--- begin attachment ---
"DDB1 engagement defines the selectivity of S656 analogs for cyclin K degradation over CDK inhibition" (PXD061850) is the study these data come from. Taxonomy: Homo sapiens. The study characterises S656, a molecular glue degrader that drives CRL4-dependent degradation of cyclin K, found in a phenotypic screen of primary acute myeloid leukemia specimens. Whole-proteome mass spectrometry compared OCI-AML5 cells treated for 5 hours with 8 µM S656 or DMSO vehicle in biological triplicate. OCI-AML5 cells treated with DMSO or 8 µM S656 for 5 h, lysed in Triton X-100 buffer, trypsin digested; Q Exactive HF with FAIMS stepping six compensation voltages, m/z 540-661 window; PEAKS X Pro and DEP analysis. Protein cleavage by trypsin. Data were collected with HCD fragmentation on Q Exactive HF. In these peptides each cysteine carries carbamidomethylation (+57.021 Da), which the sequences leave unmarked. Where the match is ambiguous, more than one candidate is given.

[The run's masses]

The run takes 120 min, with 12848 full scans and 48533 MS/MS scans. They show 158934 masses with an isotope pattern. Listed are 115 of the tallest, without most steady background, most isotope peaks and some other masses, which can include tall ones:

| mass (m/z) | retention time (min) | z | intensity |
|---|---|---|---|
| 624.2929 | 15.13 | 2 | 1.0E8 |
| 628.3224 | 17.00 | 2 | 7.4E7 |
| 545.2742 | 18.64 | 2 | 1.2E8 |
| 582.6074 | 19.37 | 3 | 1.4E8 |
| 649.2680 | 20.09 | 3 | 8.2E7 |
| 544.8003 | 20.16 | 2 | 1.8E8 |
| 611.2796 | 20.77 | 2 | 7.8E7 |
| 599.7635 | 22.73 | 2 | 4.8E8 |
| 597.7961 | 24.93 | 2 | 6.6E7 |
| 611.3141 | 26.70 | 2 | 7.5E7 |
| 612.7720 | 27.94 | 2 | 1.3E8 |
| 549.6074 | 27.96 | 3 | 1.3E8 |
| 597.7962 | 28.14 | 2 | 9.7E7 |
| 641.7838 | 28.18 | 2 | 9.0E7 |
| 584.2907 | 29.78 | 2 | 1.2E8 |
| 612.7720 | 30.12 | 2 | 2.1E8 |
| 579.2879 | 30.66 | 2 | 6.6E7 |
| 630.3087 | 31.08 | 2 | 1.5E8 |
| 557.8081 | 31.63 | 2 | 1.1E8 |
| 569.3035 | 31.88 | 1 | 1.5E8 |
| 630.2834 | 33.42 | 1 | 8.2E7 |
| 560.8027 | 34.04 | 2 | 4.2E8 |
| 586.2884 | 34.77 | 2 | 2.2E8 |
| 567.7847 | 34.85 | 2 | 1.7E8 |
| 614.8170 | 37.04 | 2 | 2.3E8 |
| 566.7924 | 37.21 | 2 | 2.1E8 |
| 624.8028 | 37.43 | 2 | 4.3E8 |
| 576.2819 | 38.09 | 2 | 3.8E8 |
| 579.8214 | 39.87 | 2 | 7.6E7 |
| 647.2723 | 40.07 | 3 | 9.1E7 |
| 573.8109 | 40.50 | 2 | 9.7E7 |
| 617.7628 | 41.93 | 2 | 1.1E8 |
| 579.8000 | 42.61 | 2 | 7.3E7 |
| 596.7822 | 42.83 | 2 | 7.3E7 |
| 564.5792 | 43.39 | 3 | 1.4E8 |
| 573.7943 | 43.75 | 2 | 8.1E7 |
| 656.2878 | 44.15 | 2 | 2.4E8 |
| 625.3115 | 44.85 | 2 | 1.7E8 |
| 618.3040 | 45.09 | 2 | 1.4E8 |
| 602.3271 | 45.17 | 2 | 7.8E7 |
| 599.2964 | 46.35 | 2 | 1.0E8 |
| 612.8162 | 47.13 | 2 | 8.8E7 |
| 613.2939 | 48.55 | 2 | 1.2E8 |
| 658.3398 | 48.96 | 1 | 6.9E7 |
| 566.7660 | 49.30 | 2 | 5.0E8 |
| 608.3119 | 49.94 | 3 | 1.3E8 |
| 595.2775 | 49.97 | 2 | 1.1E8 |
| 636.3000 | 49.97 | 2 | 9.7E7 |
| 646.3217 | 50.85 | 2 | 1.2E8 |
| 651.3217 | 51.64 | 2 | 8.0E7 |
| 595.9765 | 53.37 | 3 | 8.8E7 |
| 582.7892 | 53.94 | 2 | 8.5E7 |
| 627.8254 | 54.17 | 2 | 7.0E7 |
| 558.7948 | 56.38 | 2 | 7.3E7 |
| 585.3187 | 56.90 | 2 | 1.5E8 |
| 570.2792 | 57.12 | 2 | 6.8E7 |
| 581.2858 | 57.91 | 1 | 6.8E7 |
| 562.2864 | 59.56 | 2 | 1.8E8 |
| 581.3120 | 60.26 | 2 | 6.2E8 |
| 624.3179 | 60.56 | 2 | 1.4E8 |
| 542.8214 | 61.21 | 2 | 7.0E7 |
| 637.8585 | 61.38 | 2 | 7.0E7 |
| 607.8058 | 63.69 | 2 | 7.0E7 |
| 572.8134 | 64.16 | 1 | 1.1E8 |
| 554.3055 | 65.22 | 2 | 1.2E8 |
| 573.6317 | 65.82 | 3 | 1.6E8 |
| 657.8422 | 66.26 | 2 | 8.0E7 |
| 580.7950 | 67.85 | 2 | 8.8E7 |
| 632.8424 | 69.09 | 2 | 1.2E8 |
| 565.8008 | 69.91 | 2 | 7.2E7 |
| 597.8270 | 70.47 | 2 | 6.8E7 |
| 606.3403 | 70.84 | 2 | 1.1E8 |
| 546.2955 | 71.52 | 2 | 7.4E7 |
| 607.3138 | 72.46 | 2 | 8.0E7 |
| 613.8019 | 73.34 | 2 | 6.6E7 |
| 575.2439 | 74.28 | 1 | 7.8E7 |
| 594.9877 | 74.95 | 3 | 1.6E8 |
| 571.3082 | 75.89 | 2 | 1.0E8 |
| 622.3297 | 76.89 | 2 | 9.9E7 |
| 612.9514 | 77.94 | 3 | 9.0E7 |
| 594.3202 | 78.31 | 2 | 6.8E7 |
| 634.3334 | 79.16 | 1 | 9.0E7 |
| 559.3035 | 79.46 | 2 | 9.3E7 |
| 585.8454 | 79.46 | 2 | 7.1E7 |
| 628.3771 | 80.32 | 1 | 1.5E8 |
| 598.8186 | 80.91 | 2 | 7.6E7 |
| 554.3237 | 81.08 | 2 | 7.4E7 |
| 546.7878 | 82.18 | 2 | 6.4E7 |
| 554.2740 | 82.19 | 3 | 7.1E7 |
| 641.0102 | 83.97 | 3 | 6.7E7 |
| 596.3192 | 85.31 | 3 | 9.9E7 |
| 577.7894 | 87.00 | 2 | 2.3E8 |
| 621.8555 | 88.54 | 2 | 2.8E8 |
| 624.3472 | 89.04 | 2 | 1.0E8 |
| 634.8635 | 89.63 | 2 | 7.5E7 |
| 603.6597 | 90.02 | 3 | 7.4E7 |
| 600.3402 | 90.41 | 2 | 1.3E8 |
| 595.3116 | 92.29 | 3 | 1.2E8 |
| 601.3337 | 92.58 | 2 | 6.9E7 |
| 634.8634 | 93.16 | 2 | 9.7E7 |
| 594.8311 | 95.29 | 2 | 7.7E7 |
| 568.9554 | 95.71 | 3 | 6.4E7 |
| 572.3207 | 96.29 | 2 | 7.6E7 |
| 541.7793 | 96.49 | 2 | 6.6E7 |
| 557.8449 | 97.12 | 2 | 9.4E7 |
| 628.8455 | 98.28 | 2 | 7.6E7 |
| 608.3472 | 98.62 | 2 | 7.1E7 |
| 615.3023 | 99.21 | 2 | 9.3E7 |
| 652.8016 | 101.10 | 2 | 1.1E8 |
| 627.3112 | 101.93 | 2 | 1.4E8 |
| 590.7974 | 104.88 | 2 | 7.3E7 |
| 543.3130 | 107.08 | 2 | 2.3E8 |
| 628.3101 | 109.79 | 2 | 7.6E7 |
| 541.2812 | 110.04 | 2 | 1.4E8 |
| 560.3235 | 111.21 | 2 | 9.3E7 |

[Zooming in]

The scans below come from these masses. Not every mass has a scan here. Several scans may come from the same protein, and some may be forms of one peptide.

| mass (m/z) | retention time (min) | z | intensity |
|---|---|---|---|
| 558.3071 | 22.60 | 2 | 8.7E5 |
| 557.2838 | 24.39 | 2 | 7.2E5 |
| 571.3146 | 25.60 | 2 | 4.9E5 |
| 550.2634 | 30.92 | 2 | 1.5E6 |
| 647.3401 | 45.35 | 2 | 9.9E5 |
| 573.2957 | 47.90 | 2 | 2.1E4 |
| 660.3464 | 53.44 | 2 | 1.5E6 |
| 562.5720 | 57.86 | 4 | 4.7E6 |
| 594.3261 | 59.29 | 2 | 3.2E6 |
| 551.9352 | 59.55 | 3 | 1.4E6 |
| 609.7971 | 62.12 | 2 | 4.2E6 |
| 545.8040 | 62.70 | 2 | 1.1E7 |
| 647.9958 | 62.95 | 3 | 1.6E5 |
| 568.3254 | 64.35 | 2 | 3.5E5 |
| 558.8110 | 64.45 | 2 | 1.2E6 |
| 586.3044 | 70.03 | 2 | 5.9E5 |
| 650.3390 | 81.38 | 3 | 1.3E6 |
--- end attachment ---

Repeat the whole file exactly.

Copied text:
"DDB1 engagement defines the selectivity of S656 analogs for cyclin K degradation over CDK inhibition" (PXD061850) is the study these data come from. Taxonomy: Homo sapiens. The study characterises S656, a molecular glue degrader that drives CRL4-dependent degradation of cyclin K, found in a phenotypic screen of primary acute myeloid leukemia specimens. Whole-proteome mass spectrometry compared OCI-AML5 cells treated for 5 hours with 8 µM S656 or DMSO vehicle in biological triplicate. OCI-AML5 cells treated with DMSO or 8 µM S656 for 5 h, lysed in Triton X-100 buffer, trypsin digested; Q Exactive HF with FAIMS stepping six compensation voltages, m/z 540-661 window; PEAKS X Pro and DEP analysis. Protein cleavage by trypsin. Data were collected with HCD fragmentation on Q Exactive HF. In these peptides each cysteine carries carbamidomethylation (+57.021 Da), which the sequences leave unmarked. Where the match is ambiguous, more than one candidate is given.

[The run's masses]

The run takes 120 min, with 12848 full scans and 48533 MS/MS scans. They show 158934 masses with an isotope pattern. Listed are 115 of the tallest, without most steady background, most isotope peaks and some other masses, which can include tall ones:

| mass (m/z) | retention time (min) | z | intensity |
|---|---|---|---|
| 624.2929 | 15.13 | 2 | 1.0E8 |
| 628.3224 | 17.00 | 2 | 7.4E7 |
| 545.2742 | 18.64 | 2 | 1.2E8 |
| 582.6074 | 19.37 | 3 | 1.4E8 |
| 649.2680 | 20.09 | 3 | 8.2E7 |
| 544.8003 | 20.16 | 2 | 1.8E8 |
| 611.2796 | 20.77 | 2 | 7.8E7 |
| 599.7635 | 22.73 | 2 | 4.8E8 |
| 597.7961 | 24.93 | 2 | 6.6E7 |
| 611.3141 | 26.70 | 2 | 7.5E7 |
| 612.7720 | 27.94 | 2 | 1.3E8 |
| 549.6074 | 27.96 | 3 | 1.3E8 |
| 597.7962 | 28.14 | 2 | 9.7E7 |
| 641.7838 | 28.18 | 2 | 9.0E7 |
| 584.2907 | 29.78 | 2 | 1.2E8 |
| 612.7720 | 30.12 | 2 | 2.1E8 |
| 579.2879 | 30.66 | 2 | 6.6E7 |
| 630.3087 | 31.08 | 2 | 1.5E8 |
| 557.8081 | 31.63 | 2 | 1.1E8 |
| 569.3035 | 31.88 | 1 | 1.5E8 |
| 630.2834 | 33.42 | 1 | 8.2E7 |
| 560.8027 | 34.04 | 2 | 4.2E8 |
| 586.2884 | 34.77 | 2 | 2.2E8 |
| 567.7847 | 34.85 | 2 | 1.7E8 |
| 614.8170 | 37.04 | 2 | 2.3E8 |
| 566.7924 | 37.21 | 2 | 2.1E8 |
| 624.8028 | 37.43 | 2 | 4.3E8 |
| 576.2819 | 38.09 | 2 | 3.8E8 |
| 579.8214 | 39.87 | 2 | 7.6E7 |
| 647.2723 | 40.07 | 3 | 9.1E7 |
| 573.8109 | 40.50 | 2 | 9.7E7 |
| 617.7628 | 41.93 | 2 | 1.1E8 |
| 579.8000 | 42.61 | 2 | 7.3E7 |
| 596.7822 | 42.83 | 2 | 7.3E7 |
| 564.5792 | 43.39 | 3 | 1.4E8 |
| 573.7943 | 43.75 | 2 | 8.1E7 |
| 656.2878 | 44.15 | 2 | 2.4E8 |
| 625.3115 | 44.85 | 2 | 1.7E8 |
| 618.3040 | 45.09 | 2 | 1.4E8 |
| 602.3271 | 45.17 | 2 | 7.8E7 |
| 599.2964 | 46.35 | 2 | 1.0E8 |
| 612.8162 | 47.13 | 2 | 8.8E7 |
| 613.2939 | 48.55 | 2 | 1.2E8 |
| 658.3398 | 48.96 | 1 | 6.9E7 |
| 566.7660 | 49.30 | 2 | 5.0E8 |
| 608.3119 | 49.94 | 3 | 1.3E8 |
| 595.2775 | 49.97 | 2 | 1.1E8 |
| 636.3000 | 49.97 | 2 | 9.7E7 |
| 646.3217 | 50.85 | 2 | 1.2E8 |
| 651.3217 | 51.64 | 2 | 8.0E7 |
| 595.9765 | 53.37 | 3 | 8.8E7 |
| 582.7892 | 53.94 | 2 | 8.5E7 |
| 627.8254 | 54.17 | 2 | 7.0E7 |
| 558.7948 | 56.38 | 2 | 7.3E7 |
| 585.3187 | 56.90 | 2 | 1.5E8 |
| 570.2792 | 57.12 | 2 | 6.8E7 |
| 581.2858 | 57.91 | 1 | 6.8E7 |
| 562.2864 | 59.56 | 2 | 1.8E8 |
| 581.3120 | 60.26 | 2 | 6.2E8 |
| 624.3179 | 60.56 | 2 | 1.4E8 |
| 542.8214 | 61.21 | 2 | 7.0E7 |
| 637.8585 | 61.38 | 2 | 7.0E7 |
| 607.8058 | 63.69 | 2 | 7.0E7 |
| 572.8134 | 64.16 | 1 | 1.1E8 |
| 554.3055 | 65.22 | 2 | 1.2E8 |
| 573.6317 | 65.82 | 3 | 1.6E8 |
| 657.8422 | 66.26 | 2 | 8.0E7 |
| 580.7950 | 67.85 | 2 | 8.8E7 |
| 632.8424 | 69.09 | 2 | 1.2E8 |
| 565.8008 | 69.91 | 2 | 7.2E7 |
| 597.8270 | 70.47 | 2 | 6.8E7 |
| 606.3403 | 70.84 | 2 | 1.1E8 |
| 546.2955 | 71.52 | 2 | 7.4E7 |
| 607.3138 | 72.46 | 2 | 8.0E7 |
| 613.8019 | 73.34 | 2 | 6.6E7 |
| 575.2439 | 74.28 | 1 | 7.8E7 |
| 594.9877 | 74.95 | 3 | 1.6E8 |
| 571.3082 | 75.89 | 2 | 1.0E8 |
| 622.3297 | 76.89 | 2 | 9.9E7 |
| 612.9514 | 77.94 | 3 | 9.0E7 |
| 594.3202 | 78.31 | 2 | 6.8E7 |
| 634.3334 | 79.16 | 1 | 9.0E7 |
| 559.3035 | 79.46 | 2 | 9.3E7 |
| 585.8454 | 79.46 | 2 | 7.1E7 |
| 628.3771 | 80.32 | 1 | 1.5E8 |
| 598.8186 | 80.91 | 2 | 7.6E7 |
| 554.3237 | 81.08 | 2 | 7.4E7 |
| 546.7878 | 82.18 | 2 | 6.4E7 |
| 554.2740 | 82.19 | 3 | 7.1E7 |
| 641.0102 | 83.97 | 3 | 6.7E7 |
| 596.3192 | 85.31 | 3 | 9.9E7 |
| 577.7894 | 87.00 | 2 | 2.3E8 |
| 621.8555 | 88.54 | 2 | 2.8E8 |
| 624.3472 | 89.04 | 2 | 1.0E8 |
| 634.8635 | 89.63 | 2 | 7.5E7 |
| 603.6597 | 90.02 | 3 | 7.4E7 |
| 600.3402 | 90.41 | 2 | 1.3E8 |
| 595.3116 | 92.29 | 3 | 1.2E8 |
| 601.3337 | 92.58 | 2 | 6.9E7 |
| 634.8634 | 93.16 | 2 | 9.7E7 |
| 594.8311 | 95.29 | 2 | 7.7E7 |
| 568.9554 | 95.71 | 3 | 6.4E7 |
| 572.3207 | 96.29 | 2 | 7.6E7 |
| 541.7793 | 96.49 | 2 | 6.6E7 |
| 557.8449 | 97.12 | 2 | 9.4E7 |
| 628.8455 | 98.28 | 2 | 7.6E7 |
| 608.3472 | 98.62 | 2 | 7.1E7 |
| 615.3023 | 99.21 | 2 | 9.3E7 |
| 652.8016 | 101.10 | 2 | 1.1E8 |
| 627.3112 | 101.93 | 2 | 1.4E8 |
| 590.7974 | 104.88 | 2 | 7.3E7 |
| 543.3130 | 107.08 | 2 | 2.3E8 |
| 628.3101 | 109.79 | 2 | 7.6E7 |
| 541.2812 | 110.04 | 2 | 1.4E8 |
| 560.3235 | 111.21 | 2 | 9.3E7 |

[Zooming in]

The scans below come from these masses. Not every mass has a scan here. Several scans may come from the same protein, and some may be forms of one peptide.

| mass (m/z) | retention time (min) | z | intensity |
|---|---|---|---|
| 558.3071 | 22.60 | 2 | 8.7E5 |
| 557.2838 | 24.39 | 2 | 7.2E5 |
| 571.3146 | 25.60 | 2 | 4.9E5 |
| 550.2634 | 30.92 | 2 | 1.5E6 |
| 647.3401 | 45.35 | 2 | 9.9E5 |
| 573.2957 | 47.90 | 2 | 2.1E4 |
| 660.3464 | 53.44 | 2 | 1.5E6 |
| 562.5720 | 57.86 | 4 | 4.7E6 |
| 594.3261 | 59.29 | 2 | 3.2E6 |
| 551.9352 | 59.55 | 3 | 1.4E6 |
| 609.7971 | 62.12 | 2 | 4.2E6 |
| 545.8040 | 62.70 | 2 | 1.1E7 |
| 647.9958 | 62.95 | 3 | 1.6E5 |
| 568.3254 | 64.35 | 2 | 3.5E5 |
| 558.8110 | 64.45 | 2 | 1.2E6 |
| 586.3044 | 70.03 | 2 | 5.9E5 |
| 650.3390 | 81.38 | 3 | 1.3E6 |